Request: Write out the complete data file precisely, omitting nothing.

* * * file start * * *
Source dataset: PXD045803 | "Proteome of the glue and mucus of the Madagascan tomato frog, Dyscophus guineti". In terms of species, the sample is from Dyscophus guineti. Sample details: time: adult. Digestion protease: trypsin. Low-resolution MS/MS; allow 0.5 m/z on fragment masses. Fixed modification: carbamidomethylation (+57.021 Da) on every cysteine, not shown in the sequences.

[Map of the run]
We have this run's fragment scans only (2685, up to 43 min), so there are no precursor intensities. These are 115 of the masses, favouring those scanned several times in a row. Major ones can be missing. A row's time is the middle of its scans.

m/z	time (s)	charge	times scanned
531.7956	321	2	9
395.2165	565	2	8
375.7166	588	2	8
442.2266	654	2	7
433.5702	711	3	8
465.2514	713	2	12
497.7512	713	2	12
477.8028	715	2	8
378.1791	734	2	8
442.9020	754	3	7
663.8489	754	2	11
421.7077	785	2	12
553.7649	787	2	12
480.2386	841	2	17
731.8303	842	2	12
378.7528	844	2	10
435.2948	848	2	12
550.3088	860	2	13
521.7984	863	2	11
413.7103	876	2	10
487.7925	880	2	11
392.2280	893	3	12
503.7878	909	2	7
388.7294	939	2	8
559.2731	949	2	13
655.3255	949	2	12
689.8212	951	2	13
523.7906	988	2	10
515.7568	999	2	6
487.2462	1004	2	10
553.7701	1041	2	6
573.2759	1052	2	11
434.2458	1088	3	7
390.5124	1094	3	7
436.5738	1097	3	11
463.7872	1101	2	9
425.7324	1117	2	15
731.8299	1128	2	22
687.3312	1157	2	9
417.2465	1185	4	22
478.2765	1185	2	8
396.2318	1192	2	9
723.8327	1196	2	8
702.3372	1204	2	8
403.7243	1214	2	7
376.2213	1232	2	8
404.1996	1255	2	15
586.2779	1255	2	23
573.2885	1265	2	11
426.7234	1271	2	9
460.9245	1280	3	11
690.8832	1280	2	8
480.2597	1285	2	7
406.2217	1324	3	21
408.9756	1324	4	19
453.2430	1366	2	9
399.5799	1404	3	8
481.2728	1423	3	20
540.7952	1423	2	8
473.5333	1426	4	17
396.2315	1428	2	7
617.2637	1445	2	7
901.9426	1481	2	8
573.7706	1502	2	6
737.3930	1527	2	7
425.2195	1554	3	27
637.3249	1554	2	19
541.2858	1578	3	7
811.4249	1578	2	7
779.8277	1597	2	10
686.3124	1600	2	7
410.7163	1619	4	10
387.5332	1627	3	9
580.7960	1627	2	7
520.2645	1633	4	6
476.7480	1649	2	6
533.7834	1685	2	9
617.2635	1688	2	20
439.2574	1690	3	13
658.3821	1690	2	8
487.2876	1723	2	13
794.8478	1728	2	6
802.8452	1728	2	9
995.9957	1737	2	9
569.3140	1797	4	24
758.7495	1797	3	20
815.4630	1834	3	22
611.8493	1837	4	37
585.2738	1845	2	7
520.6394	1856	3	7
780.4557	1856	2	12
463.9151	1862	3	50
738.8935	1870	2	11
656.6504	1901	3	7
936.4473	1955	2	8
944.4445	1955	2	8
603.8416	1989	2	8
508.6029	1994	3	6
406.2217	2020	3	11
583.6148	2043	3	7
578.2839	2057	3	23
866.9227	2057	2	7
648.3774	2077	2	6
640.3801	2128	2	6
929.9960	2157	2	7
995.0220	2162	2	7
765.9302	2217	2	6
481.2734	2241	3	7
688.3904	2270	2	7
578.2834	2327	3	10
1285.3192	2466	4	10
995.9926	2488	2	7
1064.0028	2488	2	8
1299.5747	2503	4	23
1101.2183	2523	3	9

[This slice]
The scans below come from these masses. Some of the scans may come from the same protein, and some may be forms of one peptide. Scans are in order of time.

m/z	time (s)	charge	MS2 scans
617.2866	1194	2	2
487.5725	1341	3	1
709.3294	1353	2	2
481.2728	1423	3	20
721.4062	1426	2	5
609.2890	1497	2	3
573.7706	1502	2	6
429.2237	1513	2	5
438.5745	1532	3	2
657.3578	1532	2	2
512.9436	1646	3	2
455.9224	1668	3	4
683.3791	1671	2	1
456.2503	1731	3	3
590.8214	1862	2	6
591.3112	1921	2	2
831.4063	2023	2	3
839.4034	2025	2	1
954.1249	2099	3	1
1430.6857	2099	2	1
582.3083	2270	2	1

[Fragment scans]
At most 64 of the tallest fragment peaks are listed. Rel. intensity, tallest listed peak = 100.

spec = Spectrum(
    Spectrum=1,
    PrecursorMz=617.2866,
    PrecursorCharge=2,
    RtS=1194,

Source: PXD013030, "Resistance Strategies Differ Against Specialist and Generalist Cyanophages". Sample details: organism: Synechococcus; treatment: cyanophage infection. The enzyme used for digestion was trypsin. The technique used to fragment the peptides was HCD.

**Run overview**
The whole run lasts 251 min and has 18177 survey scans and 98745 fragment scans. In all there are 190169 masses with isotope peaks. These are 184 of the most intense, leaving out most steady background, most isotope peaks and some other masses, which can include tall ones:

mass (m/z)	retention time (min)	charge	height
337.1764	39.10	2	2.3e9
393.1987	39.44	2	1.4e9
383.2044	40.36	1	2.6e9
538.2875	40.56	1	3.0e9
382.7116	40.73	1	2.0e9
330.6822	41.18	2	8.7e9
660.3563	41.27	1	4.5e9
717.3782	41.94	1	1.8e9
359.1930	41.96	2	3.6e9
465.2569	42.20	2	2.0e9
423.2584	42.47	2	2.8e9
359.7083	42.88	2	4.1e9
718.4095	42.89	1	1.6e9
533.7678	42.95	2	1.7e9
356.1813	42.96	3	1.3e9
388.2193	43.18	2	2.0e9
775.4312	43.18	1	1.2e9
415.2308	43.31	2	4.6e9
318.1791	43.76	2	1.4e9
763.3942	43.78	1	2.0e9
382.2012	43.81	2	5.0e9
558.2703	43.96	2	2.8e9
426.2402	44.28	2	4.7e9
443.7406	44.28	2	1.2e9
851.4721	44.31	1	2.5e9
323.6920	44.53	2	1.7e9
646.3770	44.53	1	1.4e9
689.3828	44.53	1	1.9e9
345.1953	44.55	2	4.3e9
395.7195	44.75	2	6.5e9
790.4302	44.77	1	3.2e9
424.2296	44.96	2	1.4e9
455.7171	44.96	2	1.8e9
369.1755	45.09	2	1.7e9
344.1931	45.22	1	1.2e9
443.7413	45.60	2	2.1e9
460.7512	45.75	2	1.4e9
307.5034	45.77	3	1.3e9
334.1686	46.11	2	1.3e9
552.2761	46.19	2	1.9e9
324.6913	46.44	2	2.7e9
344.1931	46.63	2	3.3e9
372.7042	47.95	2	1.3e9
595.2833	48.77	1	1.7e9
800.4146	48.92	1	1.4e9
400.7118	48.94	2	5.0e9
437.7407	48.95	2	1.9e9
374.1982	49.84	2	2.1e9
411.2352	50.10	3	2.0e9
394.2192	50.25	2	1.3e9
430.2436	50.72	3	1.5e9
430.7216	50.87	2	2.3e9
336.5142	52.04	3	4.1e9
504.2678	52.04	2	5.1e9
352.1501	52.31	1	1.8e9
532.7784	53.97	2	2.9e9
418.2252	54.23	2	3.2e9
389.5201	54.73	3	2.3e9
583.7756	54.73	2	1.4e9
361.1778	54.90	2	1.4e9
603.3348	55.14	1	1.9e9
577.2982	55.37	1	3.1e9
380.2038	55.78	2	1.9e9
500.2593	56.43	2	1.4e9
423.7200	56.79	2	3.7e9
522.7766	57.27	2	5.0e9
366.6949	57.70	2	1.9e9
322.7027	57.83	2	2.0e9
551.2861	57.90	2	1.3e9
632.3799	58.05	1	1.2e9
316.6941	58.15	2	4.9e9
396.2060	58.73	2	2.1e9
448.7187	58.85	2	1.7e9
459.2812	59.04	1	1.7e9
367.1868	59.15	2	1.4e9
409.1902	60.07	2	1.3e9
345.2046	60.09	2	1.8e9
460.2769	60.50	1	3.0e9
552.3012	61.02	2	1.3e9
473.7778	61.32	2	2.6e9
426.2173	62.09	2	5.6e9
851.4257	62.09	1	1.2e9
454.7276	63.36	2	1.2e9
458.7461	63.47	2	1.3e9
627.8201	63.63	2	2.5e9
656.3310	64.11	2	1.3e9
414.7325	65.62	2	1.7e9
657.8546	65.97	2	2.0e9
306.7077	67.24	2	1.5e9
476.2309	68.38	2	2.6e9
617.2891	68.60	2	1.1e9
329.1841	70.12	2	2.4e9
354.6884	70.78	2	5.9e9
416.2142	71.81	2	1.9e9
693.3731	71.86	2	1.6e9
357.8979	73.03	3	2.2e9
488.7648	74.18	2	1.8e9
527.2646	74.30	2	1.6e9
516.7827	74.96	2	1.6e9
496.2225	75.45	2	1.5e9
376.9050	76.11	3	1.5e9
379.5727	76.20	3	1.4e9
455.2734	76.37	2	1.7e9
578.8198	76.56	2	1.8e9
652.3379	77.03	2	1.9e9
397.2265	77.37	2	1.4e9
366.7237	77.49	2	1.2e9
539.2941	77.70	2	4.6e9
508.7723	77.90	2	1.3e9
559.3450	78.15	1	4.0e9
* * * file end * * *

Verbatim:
Source dataset: PXD045803 | "Proteome of the glue and mucus of the Madagascan tomato frog, Dyscophus guineti". In terms of species, the sample is from Dyscophus guineti. Sample details: time: adult. Digestion protease: trypsin. Low-resolution MS/MS; allow 0.5 m/z on fragment masses. Fixed modification: carbamidomethylation (+57.021 Da) on every cysteine, not shown in the sequences.

[Map of the run]
We have this run's fragment scans only (2685, up to 43 min), so there are no precursor intensities. These are 115 of the masses, favouring those scanned several times in a row. Major ones can be missing. A row's time is the middle of its scans.

m/z	time (s)	charge	times scanned
531.7956	321	2	9
395.2165	565	2	8
375.7166	588	2	8
442.2266	654	2	7
433.5702	711	3	8
465.2514	713	2	12
497.7512	713	2	12
477.8028	715	2	8
378.1791	734	2	8
442.9020	754	3	7
663.8489	754	2	11
421.7077	785	2	12
553.7649	787	2	12
480.2386	841	2	17
731.8303	842	2	12
378.7528	844	2	10
435.2948	848	2	12
550.3088	860	2	13
521.7984	863	2	11
413.7103	876	2	10
487.7925	880	2	11
392.2280	893	3	12
503.7878	909	2	7
388.7294	939	2	8
559.2731	949	2	13
655.3255	949	2	12
689.8212	951	2	13
523.7906	988	2	10
515.7568	999	2	6
487.2462	1004	2	10
553.7701	1041	2	6
573.2759	1052	2	11
434.2458	1088	3	7
390.5124	1094	3	7
436.5738	1097	3	11
463.7872	1101	2	9
425.7324	1117	2	15
731.8299	1128	2	22
687.3312	1157	2	9
417.2465	1185	4	22
478.2765	1185	2	8
396.2318	1192	2	9
723.8327	1196	2	8
702.3372	1204	2	8
403.7243	1214	2	7
376.2213	1232	2	8
404.1996	1255	2	15
586.2779	1255	2	23
573.2885	1265	2	11
426.7234	1271	2	9
460.9245	1280	3	11
690.8832	1280	2	8
480.2597	1285	2	7
406.2217	1324	3	21
408.9756	1324	4	19
453.2430	1366	2	9
399.5799	1404	3	8
481.2728	1423	3	20
540.7952	1423	2	8
473.5333	1426	4	17
396.2315	1428	2	7
617.2637	1445	2	7
901.9426	1481	2	8
573.7706	1502	2	6
737.3930	1527	2	7
425.2195	1554	3	27
637.3249	1554	2	19
541.2858	1578	3	7
811.4249	1578	2	7
779.8277	1597	2	10
686.3124	1600	2	7
410.7163	1619	4	10
387.5332	1627	3	9
580.7960	1627	2	7
520.2645	1633	4	6
476.7480	1649	2	6
533.7834	1685	2	9
617.2635	1688	2	20
439.2574	1690	3	13
658.3821	1690	2	8
487.2876	1723	2	13
794.8478	1728	2	6
802.8452	1728	2	9
995.9957	1737	2	9
569.3140	1797	4	24
758.7495	1797	3	20
815.4630	1834	3	22
611.8493	1837	4	37
585.2738	1845	2	7
520.6394	1856	3	7
780.4557	1856	2	12
463.9151	1862	3	50
738.8935	1870	2	11
656.6504	1901	3	7
936.4473	1955	2	8
944.4445	1955	2	8
603.8416	1989	2	8
508.6029	1994	3	6
406.2217	2020	3	11
583.6148	2043	3	7
578.2839	2057	3	23
866.9227	2057	2	7
648.3774	2077	2	6
640.3801	2128	2	6
929.9960	2157	2	7
995.0220	2162	2	7
765.9302	2217	2	6
481.2734	2241	3	7
688.3904	2270	2	7
578.2834	2327	3	10
1285.3192	2466	4	10
995.9926	2488	2	7
1064.0028	2488	2	8
1299.5747	2503	4	23
1101.2183	2523	3	9

[This slice]
The scans below come from these masses. Some of the scans may come from the same protein, and some may be forms of one peptide. Scans are in order of time.

m/z	time (s)	charge	MS2 scans
617.2866	1194	2	2
487.5725	1341	3	1
709.3294	1353	2	2
481.2728	1423	3	20
721.4062	1426	2	5
609.2890	1497	2	3
573.7706	1502	2	6
429.2237	1513	2	5
438.5745	1532	3	2
657.3578	1532	2	2
512.9436	1646	3	2
455.9224	1668	3	4
683.3791	1671	2	1
456.2503	1731	3	3
590.8214	1862	2	6
591.3112	1921	2	2
831.4063	2023	2	3
839.4034	2025	2	1
954.1249	2099	3	1
1430.6857	2099	2	1
582.3083	2270	2	1

[Fragment scans]
At most 64 of the tallest fragment peaks are listed. Rel. intensity, tallest listed peak = 100.

spec = Spectrum(
    Spectrum=1,
    PrecursorMz=617.2866,
    PrecursorCharge=2,
    RtS=1194,

Source: PXD013030, "Resistance Strategies Differ Against Specialist and Generalist Cyanophages". Sample details: organism: Synechococcus; treatment: cyanophage infection. The enzyme used for digestion was trypsin. The technique used to fragment the peptides was HCD.

**Run overview**
The whole run lasts 251 min and has 18177 survey scans and 98745 fragment scans. In all there are 190169 masses with isotope peaks. These are 184 of the most intense, leaving out most steady background, most isotope peaks and some other masses, which can include tall ones:

mass (m/z)	retention time (min)	charge	height
337.1764	39.10	2	2.3e9
393.1987	39.44	2	1.4e9
383.2044	40.36	1	2.6e9
538.2875	40.56	1	3.0e9
382.7116	40.73	1	2.0e9
330.6822	41.18	2	8.7e9
660.3563	41.27	1	4.5e9
717.3782	41.94	1	1.8e9
359.1930	41.96	2	3.6e9
465.2569	42.20	2	2.0e9
423.2584	42.47	2	2.8e9
359.7083	42.88	2	4.1e9
718.4095	42.89	1	1.6e9
533.7678	42.95	2	1.7e9
356.1813	42.96	3	1.3e9
388.2193	43.18	2	2.0e9
775.4312	43.18	1	1.2e9
415.2308	43.31	2	4.6e9
318.1791	43.76	2	1.4e9
763.3942	43.78	1	2.0e9
382.2012	43.81	2	5.0e9
558.2703	43.96	2	2.8e9
426.2402	44.28	2	4.7e9
443.7406	44.28	2	1.2e9
851.4721	44.31	1	2.5e9
323.6920	44.53	2	1.7e9
646.3770	44.53	1	1.4e9
689.3828	44.53	1	1.9e9
345.1953	44.55	2	4.3e9
395.7195	44.75	2	6.5e9
790.4302	44.77	1	3.2e9
424.2296	44.96	2	1.4e9
455.7171	44.96	2	1.8e9
369.1755	45.09	2	1.7e9
344.1931	45.22	1	1.2e9
443.7413	45.60	2	2.1e9
460.7512	45.75	2	1.4e9
307.5034	45.77	3	1.3e9
334.1686	46.11	2	1.3e9
552.2761	46.19	2	1.9e9
324.6913	46.44	2	2.7e9
344.1931	46.63	2	3.3e9
372.7042	47.95	2	1.3e9
595.2833	48.77	1	1.7e9
800.4146	48.92	1	1.4e9
400.7118	48.94	2	5.0e9
437.7407	48.95	2	1.9e9
374.1982	49.84	2	2.1e9
411.2352	50.10	3	2.0e9
394.2192	50.25	2	1.3e9
430.2436	50.72	3	1.5e9
430.7216	50.87	2	2.3e9
336.5142	52.04	3	4.1e9
504.2678	52.04	2	5.1e9
352.1501	52.31	1	1.8e9
532.7784	53.97	2	2.9e9
418.2252	54.23	2	3.2e9
389.5201	54.73	3	2.3e9
583.7756	54.73	2	1.4e9
361.1778	54.90	2	1.4e9
603.3348	55.14	1	1.9e9
577.2982	55.37	1	3.1e9
380.2038	55.78	2	1.9e9
500.2593	56.43	2	1.4e9
423.7200	56.79	2	3.7e9
522.7766	57.27	2	5.0e9
366.6949	57.70	2	1.9e9
322.7027	57.83	2	2.0e9
551.2861	57.90	2	1.3e9
632.3799	58.05	1	1.2e9
316.6941	58.15	2	4.9e9
396.2060	58.73	2	2.1e9
448.7187	58.85	2	1.7e9
459.2812	59.04	1	1.7e9
367.1868	59.15	2	1.4e9
409.1902	60.07	2	1.3e9
345.2046	60.09	2	1.8e9
460.2769	60.50	1	3.0e9
552.3012	61.02	2	1.3e9
473.7778	61.32	2	2.6e9
426.2173	62.09	2	5.6e9
851.4257	62.09	1	1.2e9
454.7276	63.36	2	1.2e9
458.7461	63.47	2	1.3e9
627.8201	63.63	2	2.5e9
656.3310	64.11	2	1.3e9
414.7325	65.62	2	1.7e9
657.8546	65.97	2	2.0e9
306.7077	67.24	2	1.5e9
476.2309	68.38	2	2.6e9
617.2891	68.60	2	1.1e9
329.1841	70.12	2	2.4e9
354.6884	70.78	2	5.9e9
416.2142	71.81	2	1.9e9
693.3731	71.86	2	1.6e9
357.8979	73.03	3	2.2e9
488.7648	74.18	2	1.8e9
527.2646	74.30	2	1.6e9
516.7827	74.96	2	1.6e9
496.2225	75.45	2	1.5e9
376.9050	76.11	3	1.5e9
379.5727	76.20	3	1.4e9
455.2734	76.37	2	1.7e9
578.8198	76.56	2	1.8e9
652.3379	77.03	2	1.9e9
397.2265	77.37	2	1.4e9
366.7237	77.49	2	1.2e9
539.2941	77.70	2	4.6e9
508.7723	77.90	2	1.3e9
559.3450	78.15	1	4.0e9